The nacreous lustre of New York blazes forth from the imagination of Lorde; a kaleidoscope of colours and cultures, from 1930’s Harlem and the feeling or repression, desperation and poverty mixed with hope for a new future, to the bohemian 1950’s Village;

“Later, I came to love the way the plants filtered the Southern exposure sun through the moon. Light hit the opposite wall at a point about six inches above the thirty-gallon fish tank that murmured softly, like a quiet jewel, standing on its wrought iron legs, glowing and mysterious”.

Interspersed with the fleeting moments of beauty which Lorde captures is the feeling of alienation, of not belonging, of being burdened by not just being black, but a woman and a lesbian-a triple load which weighs heavy on her. From her childhood, where she is forced to bear not just only the heavy oppression of her domineering mother, but also the prejudices of the school system, to her adulthood where she is forced to confront the limited life choices she has both in work and in her love life, Lorde is able to reach a sort of apotheosis via the women she describes during the novel, the emotions which they bring out her allow to to slowly and interminably reconnect with her own sense of humanity and identity;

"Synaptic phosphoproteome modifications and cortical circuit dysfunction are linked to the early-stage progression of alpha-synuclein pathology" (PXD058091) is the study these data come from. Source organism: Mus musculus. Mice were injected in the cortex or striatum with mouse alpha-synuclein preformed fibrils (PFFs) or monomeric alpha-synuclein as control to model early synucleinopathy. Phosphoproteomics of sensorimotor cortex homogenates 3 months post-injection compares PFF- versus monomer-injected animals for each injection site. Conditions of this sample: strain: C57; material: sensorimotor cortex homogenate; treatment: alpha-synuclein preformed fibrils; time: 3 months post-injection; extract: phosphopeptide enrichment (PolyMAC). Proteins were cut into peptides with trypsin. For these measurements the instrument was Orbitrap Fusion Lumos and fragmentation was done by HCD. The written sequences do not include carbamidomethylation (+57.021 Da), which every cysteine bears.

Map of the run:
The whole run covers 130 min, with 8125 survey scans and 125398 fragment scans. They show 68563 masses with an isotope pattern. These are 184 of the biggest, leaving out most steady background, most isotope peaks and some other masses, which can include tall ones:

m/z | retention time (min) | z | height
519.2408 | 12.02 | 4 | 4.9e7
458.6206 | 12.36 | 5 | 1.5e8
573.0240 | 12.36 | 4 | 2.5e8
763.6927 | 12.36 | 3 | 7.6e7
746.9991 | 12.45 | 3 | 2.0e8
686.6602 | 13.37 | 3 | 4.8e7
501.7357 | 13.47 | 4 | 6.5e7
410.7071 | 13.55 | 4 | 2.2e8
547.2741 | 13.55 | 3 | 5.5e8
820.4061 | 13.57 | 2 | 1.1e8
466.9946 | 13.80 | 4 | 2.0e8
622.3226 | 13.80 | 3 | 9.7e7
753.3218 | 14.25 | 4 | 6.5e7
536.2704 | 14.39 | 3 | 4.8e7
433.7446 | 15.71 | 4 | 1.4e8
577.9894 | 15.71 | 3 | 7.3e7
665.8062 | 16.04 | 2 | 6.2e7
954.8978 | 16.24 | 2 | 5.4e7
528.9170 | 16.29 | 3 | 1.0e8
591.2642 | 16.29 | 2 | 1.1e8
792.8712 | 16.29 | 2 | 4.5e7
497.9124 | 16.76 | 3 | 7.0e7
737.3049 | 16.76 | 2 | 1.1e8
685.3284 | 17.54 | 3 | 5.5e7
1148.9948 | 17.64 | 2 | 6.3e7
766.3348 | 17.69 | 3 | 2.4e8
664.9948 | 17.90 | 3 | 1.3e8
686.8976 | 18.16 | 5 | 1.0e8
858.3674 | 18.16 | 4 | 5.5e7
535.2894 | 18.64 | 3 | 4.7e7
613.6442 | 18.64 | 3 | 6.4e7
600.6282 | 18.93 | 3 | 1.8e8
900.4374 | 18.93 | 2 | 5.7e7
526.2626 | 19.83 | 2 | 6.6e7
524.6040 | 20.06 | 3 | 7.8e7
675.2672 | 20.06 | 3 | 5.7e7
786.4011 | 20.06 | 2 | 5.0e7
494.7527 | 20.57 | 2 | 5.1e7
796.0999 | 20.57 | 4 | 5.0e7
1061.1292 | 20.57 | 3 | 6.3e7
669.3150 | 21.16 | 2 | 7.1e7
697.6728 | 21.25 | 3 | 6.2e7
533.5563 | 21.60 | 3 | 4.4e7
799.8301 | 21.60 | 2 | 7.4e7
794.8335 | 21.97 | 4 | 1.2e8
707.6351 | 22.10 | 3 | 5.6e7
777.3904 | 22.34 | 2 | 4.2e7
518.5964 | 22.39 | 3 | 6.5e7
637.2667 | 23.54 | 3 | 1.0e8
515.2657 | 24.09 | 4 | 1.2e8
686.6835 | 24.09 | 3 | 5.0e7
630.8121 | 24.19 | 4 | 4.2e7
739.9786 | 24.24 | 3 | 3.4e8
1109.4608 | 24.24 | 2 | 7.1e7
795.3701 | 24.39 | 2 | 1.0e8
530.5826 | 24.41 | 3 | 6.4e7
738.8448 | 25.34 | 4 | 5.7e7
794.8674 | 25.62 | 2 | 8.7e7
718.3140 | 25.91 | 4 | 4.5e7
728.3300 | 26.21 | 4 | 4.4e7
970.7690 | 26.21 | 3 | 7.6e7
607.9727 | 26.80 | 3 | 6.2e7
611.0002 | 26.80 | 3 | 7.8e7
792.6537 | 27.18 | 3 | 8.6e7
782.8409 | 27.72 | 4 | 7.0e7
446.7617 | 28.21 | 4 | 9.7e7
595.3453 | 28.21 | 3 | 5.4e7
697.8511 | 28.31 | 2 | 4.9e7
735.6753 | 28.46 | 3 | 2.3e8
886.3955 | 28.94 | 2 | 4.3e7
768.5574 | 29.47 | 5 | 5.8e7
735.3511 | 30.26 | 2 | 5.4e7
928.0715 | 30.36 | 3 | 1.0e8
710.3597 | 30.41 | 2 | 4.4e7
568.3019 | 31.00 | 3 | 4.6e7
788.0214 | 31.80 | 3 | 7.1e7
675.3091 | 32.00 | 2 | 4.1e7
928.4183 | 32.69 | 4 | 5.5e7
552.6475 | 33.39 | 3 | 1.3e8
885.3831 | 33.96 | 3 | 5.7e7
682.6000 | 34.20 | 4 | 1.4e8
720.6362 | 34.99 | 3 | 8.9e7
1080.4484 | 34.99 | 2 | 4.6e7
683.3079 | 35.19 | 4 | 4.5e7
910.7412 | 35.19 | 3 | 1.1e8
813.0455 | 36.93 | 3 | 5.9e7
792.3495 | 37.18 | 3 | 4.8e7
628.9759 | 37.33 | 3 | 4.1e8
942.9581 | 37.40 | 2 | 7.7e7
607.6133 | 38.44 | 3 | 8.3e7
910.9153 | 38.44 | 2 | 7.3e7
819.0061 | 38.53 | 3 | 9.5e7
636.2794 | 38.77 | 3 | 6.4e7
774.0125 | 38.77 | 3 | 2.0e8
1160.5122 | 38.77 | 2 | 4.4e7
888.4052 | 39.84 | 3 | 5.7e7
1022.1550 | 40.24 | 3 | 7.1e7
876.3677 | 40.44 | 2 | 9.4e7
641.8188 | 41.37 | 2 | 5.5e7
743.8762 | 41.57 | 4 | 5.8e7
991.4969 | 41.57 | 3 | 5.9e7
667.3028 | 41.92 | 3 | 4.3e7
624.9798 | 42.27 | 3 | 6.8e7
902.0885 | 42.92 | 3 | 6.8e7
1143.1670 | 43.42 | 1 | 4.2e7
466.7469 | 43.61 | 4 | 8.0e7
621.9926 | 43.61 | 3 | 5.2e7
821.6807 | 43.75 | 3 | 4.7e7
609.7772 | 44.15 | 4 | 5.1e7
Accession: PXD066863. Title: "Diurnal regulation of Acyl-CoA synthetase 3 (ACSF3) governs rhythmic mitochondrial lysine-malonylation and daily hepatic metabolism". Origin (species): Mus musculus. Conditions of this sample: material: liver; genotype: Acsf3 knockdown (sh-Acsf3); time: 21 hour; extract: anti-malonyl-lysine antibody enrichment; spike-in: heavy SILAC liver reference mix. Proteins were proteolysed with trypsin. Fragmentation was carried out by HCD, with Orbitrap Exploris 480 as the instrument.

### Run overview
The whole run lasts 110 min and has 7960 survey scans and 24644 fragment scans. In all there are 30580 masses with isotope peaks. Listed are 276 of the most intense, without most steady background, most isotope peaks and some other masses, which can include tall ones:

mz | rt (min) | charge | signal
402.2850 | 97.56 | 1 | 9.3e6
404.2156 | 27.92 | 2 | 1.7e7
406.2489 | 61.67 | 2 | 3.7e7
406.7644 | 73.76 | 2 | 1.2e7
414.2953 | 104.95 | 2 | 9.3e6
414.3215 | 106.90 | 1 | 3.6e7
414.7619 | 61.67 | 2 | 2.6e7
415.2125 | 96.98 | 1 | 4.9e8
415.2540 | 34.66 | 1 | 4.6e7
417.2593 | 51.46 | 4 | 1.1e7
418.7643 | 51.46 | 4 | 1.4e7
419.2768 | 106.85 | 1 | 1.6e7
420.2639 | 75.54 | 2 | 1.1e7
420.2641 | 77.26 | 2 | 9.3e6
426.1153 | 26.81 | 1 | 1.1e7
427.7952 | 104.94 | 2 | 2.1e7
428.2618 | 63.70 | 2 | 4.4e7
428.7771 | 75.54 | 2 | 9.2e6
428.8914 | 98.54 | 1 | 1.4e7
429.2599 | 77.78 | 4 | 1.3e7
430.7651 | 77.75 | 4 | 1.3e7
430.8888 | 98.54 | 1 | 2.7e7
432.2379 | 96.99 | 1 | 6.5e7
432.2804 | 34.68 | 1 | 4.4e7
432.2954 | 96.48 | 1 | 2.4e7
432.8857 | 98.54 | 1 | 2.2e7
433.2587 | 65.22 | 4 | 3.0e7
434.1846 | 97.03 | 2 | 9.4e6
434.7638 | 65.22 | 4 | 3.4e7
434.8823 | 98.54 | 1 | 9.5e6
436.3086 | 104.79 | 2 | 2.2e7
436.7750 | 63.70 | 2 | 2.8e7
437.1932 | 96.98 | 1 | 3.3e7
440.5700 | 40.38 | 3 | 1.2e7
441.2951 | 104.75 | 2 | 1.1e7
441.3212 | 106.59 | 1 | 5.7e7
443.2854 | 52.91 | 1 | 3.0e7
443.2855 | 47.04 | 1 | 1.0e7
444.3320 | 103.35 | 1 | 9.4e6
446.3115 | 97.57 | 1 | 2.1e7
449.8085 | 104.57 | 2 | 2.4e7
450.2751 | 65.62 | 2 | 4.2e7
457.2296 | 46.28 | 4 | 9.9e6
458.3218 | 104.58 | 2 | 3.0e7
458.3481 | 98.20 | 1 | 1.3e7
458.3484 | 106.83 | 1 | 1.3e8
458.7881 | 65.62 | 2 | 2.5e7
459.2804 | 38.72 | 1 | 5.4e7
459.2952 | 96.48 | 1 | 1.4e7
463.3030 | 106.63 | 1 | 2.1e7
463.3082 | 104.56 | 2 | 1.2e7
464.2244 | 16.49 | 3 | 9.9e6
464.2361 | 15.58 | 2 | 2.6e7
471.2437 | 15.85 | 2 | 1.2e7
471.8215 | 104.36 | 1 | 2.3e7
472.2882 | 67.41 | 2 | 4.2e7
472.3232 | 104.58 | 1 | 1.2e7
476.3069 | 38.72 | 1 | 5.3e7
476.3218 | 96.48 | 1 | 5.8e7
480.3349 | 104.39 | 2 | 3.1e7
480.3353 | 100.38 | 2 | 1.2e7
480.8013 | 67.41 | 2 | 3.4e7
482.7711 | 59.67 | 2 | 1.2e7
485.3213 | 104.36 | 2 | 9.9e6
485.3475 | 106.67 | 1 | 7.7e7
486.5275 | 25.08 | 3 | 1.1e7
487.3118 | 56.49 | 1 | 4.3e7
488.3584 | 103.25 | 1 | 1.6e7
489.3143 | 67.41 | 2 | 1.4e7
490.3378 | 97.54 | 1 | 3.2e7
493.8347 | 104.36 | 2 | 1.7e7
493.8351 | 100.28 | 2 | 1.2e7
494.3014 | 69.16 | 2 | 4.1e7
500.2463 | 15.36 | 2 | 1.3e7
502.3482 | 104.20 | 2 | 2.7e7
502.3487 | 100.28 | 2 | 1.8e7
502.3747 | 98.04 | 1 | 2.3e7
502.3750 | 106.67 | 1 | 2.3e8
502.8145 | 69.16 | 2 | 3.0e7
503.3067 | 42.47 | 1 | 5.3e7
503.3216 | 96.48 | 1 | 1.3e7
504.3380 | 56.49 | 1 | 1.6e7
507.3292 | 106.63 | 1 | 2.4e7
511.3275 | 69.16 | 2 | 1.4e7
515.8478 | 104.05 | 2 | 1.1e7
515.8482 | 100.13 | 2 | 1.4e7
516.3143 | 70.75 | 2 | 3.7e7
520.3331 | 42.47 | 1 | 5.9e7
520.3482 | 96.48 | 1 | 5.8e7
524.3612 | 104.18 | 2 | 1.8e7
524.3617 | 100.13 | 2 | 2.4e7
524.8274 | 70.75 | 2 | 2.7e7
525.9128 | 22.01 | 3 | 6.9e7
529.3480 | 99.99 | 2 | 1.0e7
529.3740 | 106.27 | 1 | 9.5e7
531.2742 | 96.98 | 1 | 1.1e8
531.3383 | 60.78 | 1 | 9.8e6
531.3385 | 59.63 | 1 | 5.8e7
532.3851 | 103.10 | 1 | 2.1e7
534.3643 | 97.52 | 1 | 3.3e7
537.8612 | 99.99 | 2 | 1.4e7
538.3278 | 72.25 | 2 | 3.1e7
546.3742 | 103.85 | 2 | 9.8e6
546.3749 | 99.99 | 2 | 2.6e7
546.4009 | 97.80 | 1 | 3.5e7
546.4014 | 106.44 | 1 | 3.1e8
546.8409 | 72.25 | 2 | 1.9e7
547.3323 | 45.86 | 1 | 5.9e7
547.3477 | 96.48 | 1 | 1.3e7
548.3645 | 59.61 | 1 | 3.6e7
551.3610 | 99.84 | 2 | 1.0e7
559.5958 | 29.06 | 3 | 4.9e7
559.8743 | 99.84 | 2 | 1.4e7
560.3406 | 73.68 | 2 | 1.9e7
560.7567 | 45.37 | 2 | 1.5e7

“Every woman I have ever loved has left her print upon me, where I loved some invaluable piece of myself apart from me-so different that I had to stretch and grow in order to recognize her.”